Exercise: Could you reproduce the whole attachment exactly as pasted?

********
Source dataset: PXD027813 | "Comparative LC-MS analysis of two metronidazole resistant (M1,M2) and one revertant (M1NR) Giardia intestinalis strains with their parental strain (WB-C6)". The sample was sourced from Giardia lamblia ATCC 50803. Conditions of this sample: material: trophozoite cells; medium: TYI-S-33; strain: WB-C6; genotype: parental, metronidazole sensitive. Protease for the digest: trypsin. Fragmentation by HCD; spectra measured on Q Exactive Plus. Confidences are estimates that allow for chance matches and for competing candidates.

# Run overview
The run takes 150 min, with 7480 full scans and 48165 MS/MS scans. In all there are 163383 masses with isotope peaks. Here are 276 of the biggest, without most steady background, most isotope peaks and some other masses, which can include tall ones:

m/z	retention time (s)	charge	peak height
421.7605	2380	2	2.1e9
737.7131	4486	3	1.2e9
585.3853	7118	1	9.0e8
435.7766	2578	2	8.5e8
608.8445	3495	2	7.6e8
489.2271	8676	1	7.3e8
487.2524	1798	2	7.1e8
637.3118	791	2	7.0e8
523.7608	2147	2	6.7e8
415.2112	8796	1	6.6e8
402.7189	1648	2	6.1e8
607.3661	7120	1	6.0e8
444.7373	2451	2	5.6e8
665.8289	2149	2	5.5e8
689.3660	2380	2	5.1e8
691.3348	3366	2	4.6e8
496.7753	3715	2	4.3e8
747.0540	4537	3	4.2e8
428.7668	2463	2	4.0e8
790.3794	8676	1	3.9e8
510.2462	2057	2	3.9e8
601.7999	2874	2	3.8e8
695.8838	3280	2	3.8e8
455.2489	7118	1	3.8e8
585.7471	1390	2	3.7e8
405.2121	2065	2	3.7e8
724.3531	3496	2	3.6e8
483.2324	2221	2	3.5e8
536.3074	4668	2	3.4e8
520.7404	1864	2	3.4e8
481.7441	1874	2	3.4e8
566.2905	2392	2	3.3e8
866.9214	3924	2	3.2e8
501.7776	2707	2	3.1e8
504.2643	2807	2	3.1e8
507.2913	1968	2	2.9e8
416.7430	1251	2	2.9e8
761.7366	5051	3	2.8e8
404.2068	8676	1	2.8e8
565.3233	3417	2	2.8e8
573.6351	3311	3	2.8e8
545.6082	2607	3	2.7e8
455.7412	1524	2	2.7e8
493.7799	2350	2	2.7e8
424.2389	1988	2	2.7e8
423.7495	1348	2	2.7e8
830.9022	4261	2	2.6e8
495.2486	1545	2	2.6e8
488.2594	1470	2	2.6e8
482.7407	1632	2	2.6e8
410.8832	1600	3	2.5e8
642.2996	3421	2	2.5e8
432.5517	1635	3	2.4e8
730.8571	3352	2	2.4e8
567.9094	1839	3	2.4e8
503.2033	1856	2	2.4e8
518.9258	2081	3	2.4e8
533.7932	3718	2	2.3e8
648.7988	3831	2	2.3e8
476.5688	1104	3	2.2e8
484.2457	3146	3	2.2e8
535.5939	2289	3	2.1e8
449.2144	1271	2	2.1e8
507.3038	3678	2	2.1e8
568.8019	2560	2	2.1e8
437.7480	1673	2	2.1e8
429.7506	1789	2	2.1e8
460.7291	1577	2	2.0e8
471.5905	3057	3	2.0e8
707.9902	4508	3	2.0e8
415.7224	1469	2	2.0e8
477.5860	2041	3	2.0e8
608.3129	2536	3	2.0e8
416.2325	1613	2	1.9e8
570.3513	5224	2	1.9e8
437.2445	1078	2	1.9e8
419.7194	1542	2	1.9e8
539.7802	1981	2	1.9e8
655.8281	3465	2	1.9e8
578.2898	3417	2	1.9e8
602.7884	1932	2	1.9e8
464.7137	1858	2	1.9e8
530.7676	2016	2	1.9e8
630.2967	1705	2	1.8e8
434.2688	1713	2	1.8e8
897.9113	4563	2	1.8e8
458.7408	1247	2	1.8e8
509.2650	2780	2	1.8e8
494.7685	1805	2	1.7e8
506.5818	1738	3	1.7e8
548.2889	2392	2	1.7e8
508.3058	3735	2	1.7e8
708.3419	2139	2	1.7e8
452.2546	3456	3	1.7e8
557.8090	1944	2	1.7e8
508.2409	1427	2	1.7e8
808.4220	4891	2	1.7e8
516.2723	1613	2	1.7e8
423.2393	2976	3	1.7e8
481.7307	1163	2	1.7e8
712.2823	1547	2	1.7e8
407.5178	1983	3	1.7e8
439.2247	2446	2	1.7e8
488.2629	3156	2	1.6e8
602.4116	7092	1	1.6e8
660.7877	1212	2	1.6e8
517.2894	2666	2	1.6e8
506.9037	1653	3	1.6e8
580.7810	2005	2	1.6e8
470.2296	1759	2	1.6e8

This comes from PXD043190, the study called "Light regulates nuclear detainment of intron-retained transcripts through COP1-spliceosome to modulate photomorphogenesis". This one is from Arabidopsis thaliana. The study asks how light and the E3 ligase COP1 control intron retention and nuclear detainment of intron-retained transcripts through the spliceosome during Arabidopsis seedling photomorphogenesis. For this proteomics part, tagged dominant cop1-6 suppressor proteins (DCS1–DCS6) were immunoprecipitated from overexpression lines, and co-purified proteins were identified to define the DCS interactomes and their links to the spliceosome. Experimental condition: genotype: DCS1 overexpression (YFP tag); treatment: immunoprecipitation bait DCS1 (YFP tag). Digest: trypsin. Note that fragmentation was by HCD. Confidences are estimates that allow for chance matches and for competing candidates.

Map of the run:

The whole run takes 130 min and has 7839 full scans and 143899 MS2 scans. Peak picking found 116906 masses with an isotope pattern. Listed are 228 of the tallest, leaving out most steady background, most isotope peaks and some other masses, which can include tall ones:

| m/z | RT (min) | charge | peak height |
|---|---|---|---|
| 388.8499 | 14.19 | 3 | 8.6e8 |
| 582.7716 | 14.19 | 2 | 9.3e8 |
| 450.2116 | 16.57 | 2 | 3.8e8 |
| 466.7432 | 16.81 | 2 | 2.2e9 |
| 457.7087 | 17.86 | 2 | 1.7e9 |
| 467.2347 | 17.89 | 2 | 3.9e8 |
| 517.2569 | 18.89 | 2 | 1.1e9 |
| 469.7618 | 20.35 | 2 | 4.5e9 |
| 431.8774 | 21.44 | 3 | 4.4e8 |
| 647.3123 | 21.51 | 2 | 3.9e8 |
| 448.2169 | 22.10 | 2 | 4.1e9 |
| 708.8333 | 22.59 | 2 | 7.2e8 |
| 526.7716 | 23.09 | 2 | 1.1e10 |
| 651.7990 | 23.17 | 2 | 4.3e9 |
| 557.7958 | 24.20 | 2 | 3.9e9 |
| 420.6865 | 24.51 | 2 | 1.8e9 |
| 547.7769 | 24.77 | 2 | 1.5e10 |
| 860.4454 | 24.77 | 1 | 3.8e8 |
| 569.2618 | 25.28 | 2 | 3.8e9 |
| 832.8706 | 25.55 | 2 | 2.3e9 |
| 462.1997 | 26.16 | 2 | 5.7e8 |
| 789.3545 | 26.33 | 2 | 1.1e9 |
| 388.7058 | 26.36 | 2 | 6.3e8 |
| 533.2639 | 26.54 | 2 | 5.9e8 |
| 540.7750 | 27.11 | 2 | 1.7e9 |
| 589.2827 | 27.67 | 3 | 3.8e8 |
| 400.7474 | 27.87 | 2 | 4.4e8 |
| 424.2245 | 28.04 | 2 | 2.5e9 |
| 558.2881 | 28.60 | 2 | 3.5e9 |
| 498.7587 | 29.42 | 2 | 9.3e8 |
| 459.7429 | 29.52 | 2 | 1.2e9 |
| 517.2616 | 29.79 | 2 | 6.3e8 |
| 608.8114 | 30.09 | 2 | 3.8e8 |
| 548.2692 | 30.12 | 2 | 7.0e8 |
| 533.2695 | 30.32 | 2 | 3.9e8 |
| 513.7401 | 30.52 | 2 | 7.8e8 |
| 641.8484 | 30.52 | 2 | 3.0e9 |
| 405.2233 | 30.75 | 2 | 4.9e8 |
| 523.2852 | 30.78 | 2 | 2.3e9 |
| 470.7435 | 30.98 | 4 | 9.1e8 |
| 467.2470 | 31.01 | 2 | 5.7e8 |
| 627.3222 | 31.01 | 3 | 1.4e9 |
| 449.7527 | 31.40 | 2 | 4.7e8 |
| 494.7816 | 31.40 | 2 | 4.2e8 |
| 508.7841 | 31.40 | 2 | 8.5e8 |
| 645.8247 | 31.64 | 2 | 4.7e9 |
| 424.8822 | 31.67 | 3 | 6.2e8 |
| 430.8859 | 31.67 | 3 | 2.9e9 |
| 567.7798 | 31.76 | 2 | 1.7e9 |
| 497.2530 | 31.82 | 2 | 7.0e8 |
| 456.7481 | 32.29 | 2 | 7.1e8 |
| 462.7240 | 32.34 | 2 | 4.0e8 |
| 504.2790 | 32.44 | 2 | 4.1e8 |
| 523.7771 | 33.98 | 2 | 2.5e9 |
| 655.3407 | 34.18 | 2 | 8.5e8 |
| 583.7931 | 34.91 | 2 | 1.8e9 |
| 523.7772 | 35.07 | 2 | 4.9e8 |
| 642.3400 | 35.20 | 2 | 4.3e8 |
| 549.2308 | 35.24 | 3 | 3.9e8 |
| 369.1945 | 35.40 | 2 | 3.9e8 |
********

Source dataset: PXD027813 | "Comparative LC-MS analysis of two metronidazole resistant (M1,M2) and one revertant (M1NR) Giardia intestinalis strains with their parental strain (WB-C6)". The sample was sourced from Giardia lamblia ATCC 50803. Conditions of this sample: material: trophozoite cells; medium: TYI-S-33; strain: WB-C6; genotype: parental, metronidazole sensitive. Protease for the digest: trypsin. Fragmentation by HCD; spectra measured on Q Exactive Plus. Confidences are estimates that allow for chance matches and for competing candidates.

# Run overview
The run takes 150 min, with 7480 full scans and 48165 MS/MS scans. In all there are 163383 masses with isotope peaks. Here are 276 of the biggest, without most steady background, most isotope peaks and some other masses, which can include tall ones:

m/z	retention time (s)	charge	peak height
421.7605	2380	2	2.1e9
737.7131	4486	3	1.2e9
585.3853	7118	1	9.0e8
435.7766	2578	2	8.5e8
608.8445	3495	2	7.6e8
489.2271	8676	1	7.3e8
487.2524	1798	2	7.1e8
637.3118	791	2	7.0e8
523.7608	2147	2	6.7e8
415.2112	8796	1	6.6e8
402.7189	1648	2	6.1e8
607.3661	7120	1	6.0e8
444.7373	2451	2	5.6e8
665.8289	2149	2	5.5e8
689.3660	2380	2	5.1e8
691.3348	3366	2	4.6e8
496.7753	3715	2	4.3e8
747.0540	4537	3	4.2e8
428.7668	2463	2	4.0e8
790.3794	8676	1	3.9e8
510.2462	2057	2	3.9e8
601.7999	2874	2	3.8e8
695.8838	3280	2	3.8e8
455.2489	7118	1	3.8e8
585.7471	1390	2	3.7e8
405.2121	2065	2	3.7e8
724.3531	3496	2	3.6e8
483.2324	2221	2	3.5e8
536.3074	4668	2	3.4e8
520.7404	1864	2	3.4e8
481.7441	1874	2	3.4e8
566.2905	2392	2	3.3e8
866.9214	3924	2	3.2e8
501.7776	2707	2	3.1e8
504.2643	2807	2	3.1e8
507.2913	1968	2	2.9e8
416.7430	1251	2	2.9e8
761.7366	5051	3	2.8e8
404.2068	8676	1	2.8e8
565.3233	3417	2	2.8e8
573.6351	3311	3	2.8e8
545.6082	2607	3	2.7e8
455.7412	1524	2	2.7e8
493.7799	2350	2	2.7e8
424.2389	1988	2	2.7e8
423.7495	1348	2	2.7e8
830.9022	4261	2	2.6e8
495.2486	1545	2	2.6e8
488.2594	1470	2	2.6e8
482.7407	1632	2	2.6e8
410.8832	1600	3	2.5e8
642.2996	3421	2	2.5e8
432.5517	1635	3	2.4e8
730.8571	3352	2	2.4e8
567.9094	1839	3	2.4e8
503.2033	1856	2	2.4e8
518.9258	2081	3	2.4e8
533.7932	3718	2	2.3e8
648.7988	3831	2	2.3e8
476.5688	1104	3	2.2e8
484.2457	3146	3	2.2e8
535.5939	2289	3	2.1e8
449.2144	1271	2	2.1e8
507.3038	3678	2	2.1e8
568.8019	2560	2	2.1e8
437.7480	1673	2	2.1e8
429.7506	1789	2	2.1e8
460.7291	1577	2	2.0e8
471.5905	3057	3	2.0e8
707.9902	4508	3	2.0e8
415.7224	1469	2	2.0e8
477.5860	2041	3	2.0e8
608.3129	2536	3	2.0e8
416.2325	1613	2	1.9e8
570.3513	5224	2	1.9e8
437.2445	1078	2	1.9e8
419.7194	1542	2	1.9e8
539.7802	1981	2	1.9e8
655.8281	3465	2	1.9e8
578.2898	3417	2	1.9e8
602.7884	1932	2	1.9e8
464.7137	1858	2	1.9e8
530.7676	2016	2	1.9e8
630.2967	1705	2	1.8e8
434.2688	1713	2	1.8e8
897.9113	4563	2	1.8e8
458.7408	1247	2	1.8e8
509.2650	2780	2	1.8e8
494.7685	1805	2	1.7e8
506.5818	1738	3	1.7e8
548.2889	2392	2	1.7e8
508.3058	3735	2	1.7e8
708.3419	2139	2	1.7e8
452.2546	3456	3	1.7e8
557.8090	1944	2	1.7e8
508.2409	1427	2	1.7e8
808.4220	4891	2	1.7e8
516.2723	1613	2	1.7e8
423.2393	2976	3	1.7e8
481.7307	1163	2	1.7e8
712.2823	1547	2	1.7e8
407.5178	1983	3	1.7e8
439.2247	2446	2	1.7e8
488.2629	3156	2	1.6e8
602.4116	7092	1	1.6e8
660.7877	1212	2	1.6e8
517.2894	2666	2	1.6e8
506.9037	1653	3	1.6e8
580.7810	2005	2	1.6e8
470.2296	1759	2	1.6e8

This comes from PXD043190, the study called "Light regulates nuclear detainment of intron-retained transcripts through COP1-spliceosome to modulate photomorphogenesis". This one is from Arabidopsis thaliana. The study asks how light and the E3 ligase COP1 control intron retention and nuclear detainment of intron-retained transcripts through the spliceosome during Arabidopsis seedling photomorphogenesis. For this proteomics part, tagged dominant cop1-6 suppressor proteins (DCS1–DCS6) were immunoprecipitated from overexpression lines, and co-purified proteins were identified to define the DCS interactomes and their links to the spliceosome. Experimental condition: genotype: DCS1 overexpression (YFP tag); treatment: immunoprecipitation bait DCS1 (YFP tag). Digest: trypsin. Note that fragmentation was by HCD. Confidences are estimates that allow for chance matches and for competing candidates.

Map of the run:

The whole run takes 130 min and has 7839 full scans and 143899 MS2 scans. Peak picking found 116906 masses with an isotope pattern. Listed are 228 of the tallest, leaving out most steady background, most isotope peaks and some other masses, which can include tall ones:

| m/z | RT (min) | charge | peak height |
|---|---|---|---|
| 388.8499 | 14.19 | 3 | 8.6e8 |
| 582.7716 | 14.19 | 2 | 9.3e8 |
| 450.2116 | 16.57 | 2 | 3.8e8 |
| 466.7432 | 16.81 | 2 | 2.2e9 |
| 457.7087 | 17.86 | 2 | 1.7e9 |
| 467.2347 | 17.89 | 2 | 3.9e8 |
| 517.2569 | 18.89 | 2 | 1.1e9 |
| 469.7618 | 20.35 | 2 | 4.5e9 |
| 431.8774 | 21.44 | 3 | 4.4e8 |
| 647.3123 | 21.51 | 2 | 3.9e8 |
| 448.2169 | 22.10 | 2 | 4.1e9 |
| 708.8333 | 22.59 | 2 | 7.2e8 |
| 526.7716 | 23.09 | 2 | 1.1e10 |
| 651.7990 | 23.17 | 2 | 4.3e9 |
| 557.7958 | 24.20 | 2 | 3.9e9 |
| 420.6865 | 24.51 | 2 | 1.8e9 |
| 547.7769 | 24.77 | 2 | 1.5e10 |
| 860.4454 | 24.77 | 1 | 3.8e8 |
| 569.2618 | 25.28 | 2 | 3.8e9 |
| 832.8706 | 25.55 | 2 | 2.3e9 |
| 462.1997 | 26.16 | 2 | 5.7e8 |
| 789.3545 | 26.33 | 2 | 1.1e9 |
| 388.7058 | 26.36 | 2 | 6.3e8 |
| 533.2639 | 26.54 | 2 | 5.9e8 |
| 540.7750 | 27.11 | 2 | 1.7e9 |
| 589.2827 | 27.67 | 3 | 3.8e8 |
| 400.7474 | 27.87 | 2 | 4.4e8 |
| 424.2245 | 28.04 | 2 | 2.5e9 |
| 558.2881 | 28.60 | 2 | 3.5e9 |
| 498.7587 | 29.42 | 2 | 9.3e8 |
| 459.7429 | 29.52 | 2 | 1.2e9 |
| 517.2616 | 29.79 | 2 | 6.3e8 |
| 608.8114 | 30.09 | 2 | 3.8e8 |
| 548.2692 | 30.12 | 2 | 7.0e8 |
| 533.2695 | 30.32 | 2 | 3.9e8 |
| 513.7401 | 30.52 | 2 | 7.8e8 |
| 641.8484 | 30.52 | 2 | 3.0e9 |
| 405.2233 | 30.75 | 2 | 4.9e8 |
| 523.2852 | 30.78 | 2 | 2.3e9 |
| 470.7435 | 30.98 | 4 | 9.1e8 |
| 467.2470 | 31.01 | 2 | 5.7e8 |
| 627.3222 | 31.01 | 3 | 1.4e9 |
| 449.7527 | 31.40 | 2 | 4.7e8 |
| 494.7816 | 31.40 | 2 | 4.2e8 |
| 508.7841 | 31.40 | 2 | 8.5e8 |
| 645.8247 | 31.64 | 2 | 4.7e9 |
| 424.8822 | 31.67 | 3 | 6.2e8 |
| 430.8859 | 31.67 | 3 | 2.9e9 |
| 567.7798 | 31.76 | 2 | 1.7e9 |
| 497.2530 | 31.82 | 2 | 7.0e8 |
| 456.7481 | 32.29 | 2 | 7.1e8 |
| 462.7240 | 32.34 | 2 | 4.0e8 |
| 504.2790 | 32.44 | 2 | 4.1e8 |
| 523.7771 | 33.98 | 2 | 2.5e9 |
| 655.3407 | 34.18 | 2 | 8.5e8 |
| 583.7931 | 34.91 | 2 | 1.8e9 |
| 523.7772 | 35.07 | 2 | 4.9e8 |
| 642.3400 | 35.20 | 2 | 4.3e8 |
| 549.2308 | 35.24 | 3 | 3.9e8 |
| 369.1945 | 35.40 | 2 | 3.9e8 |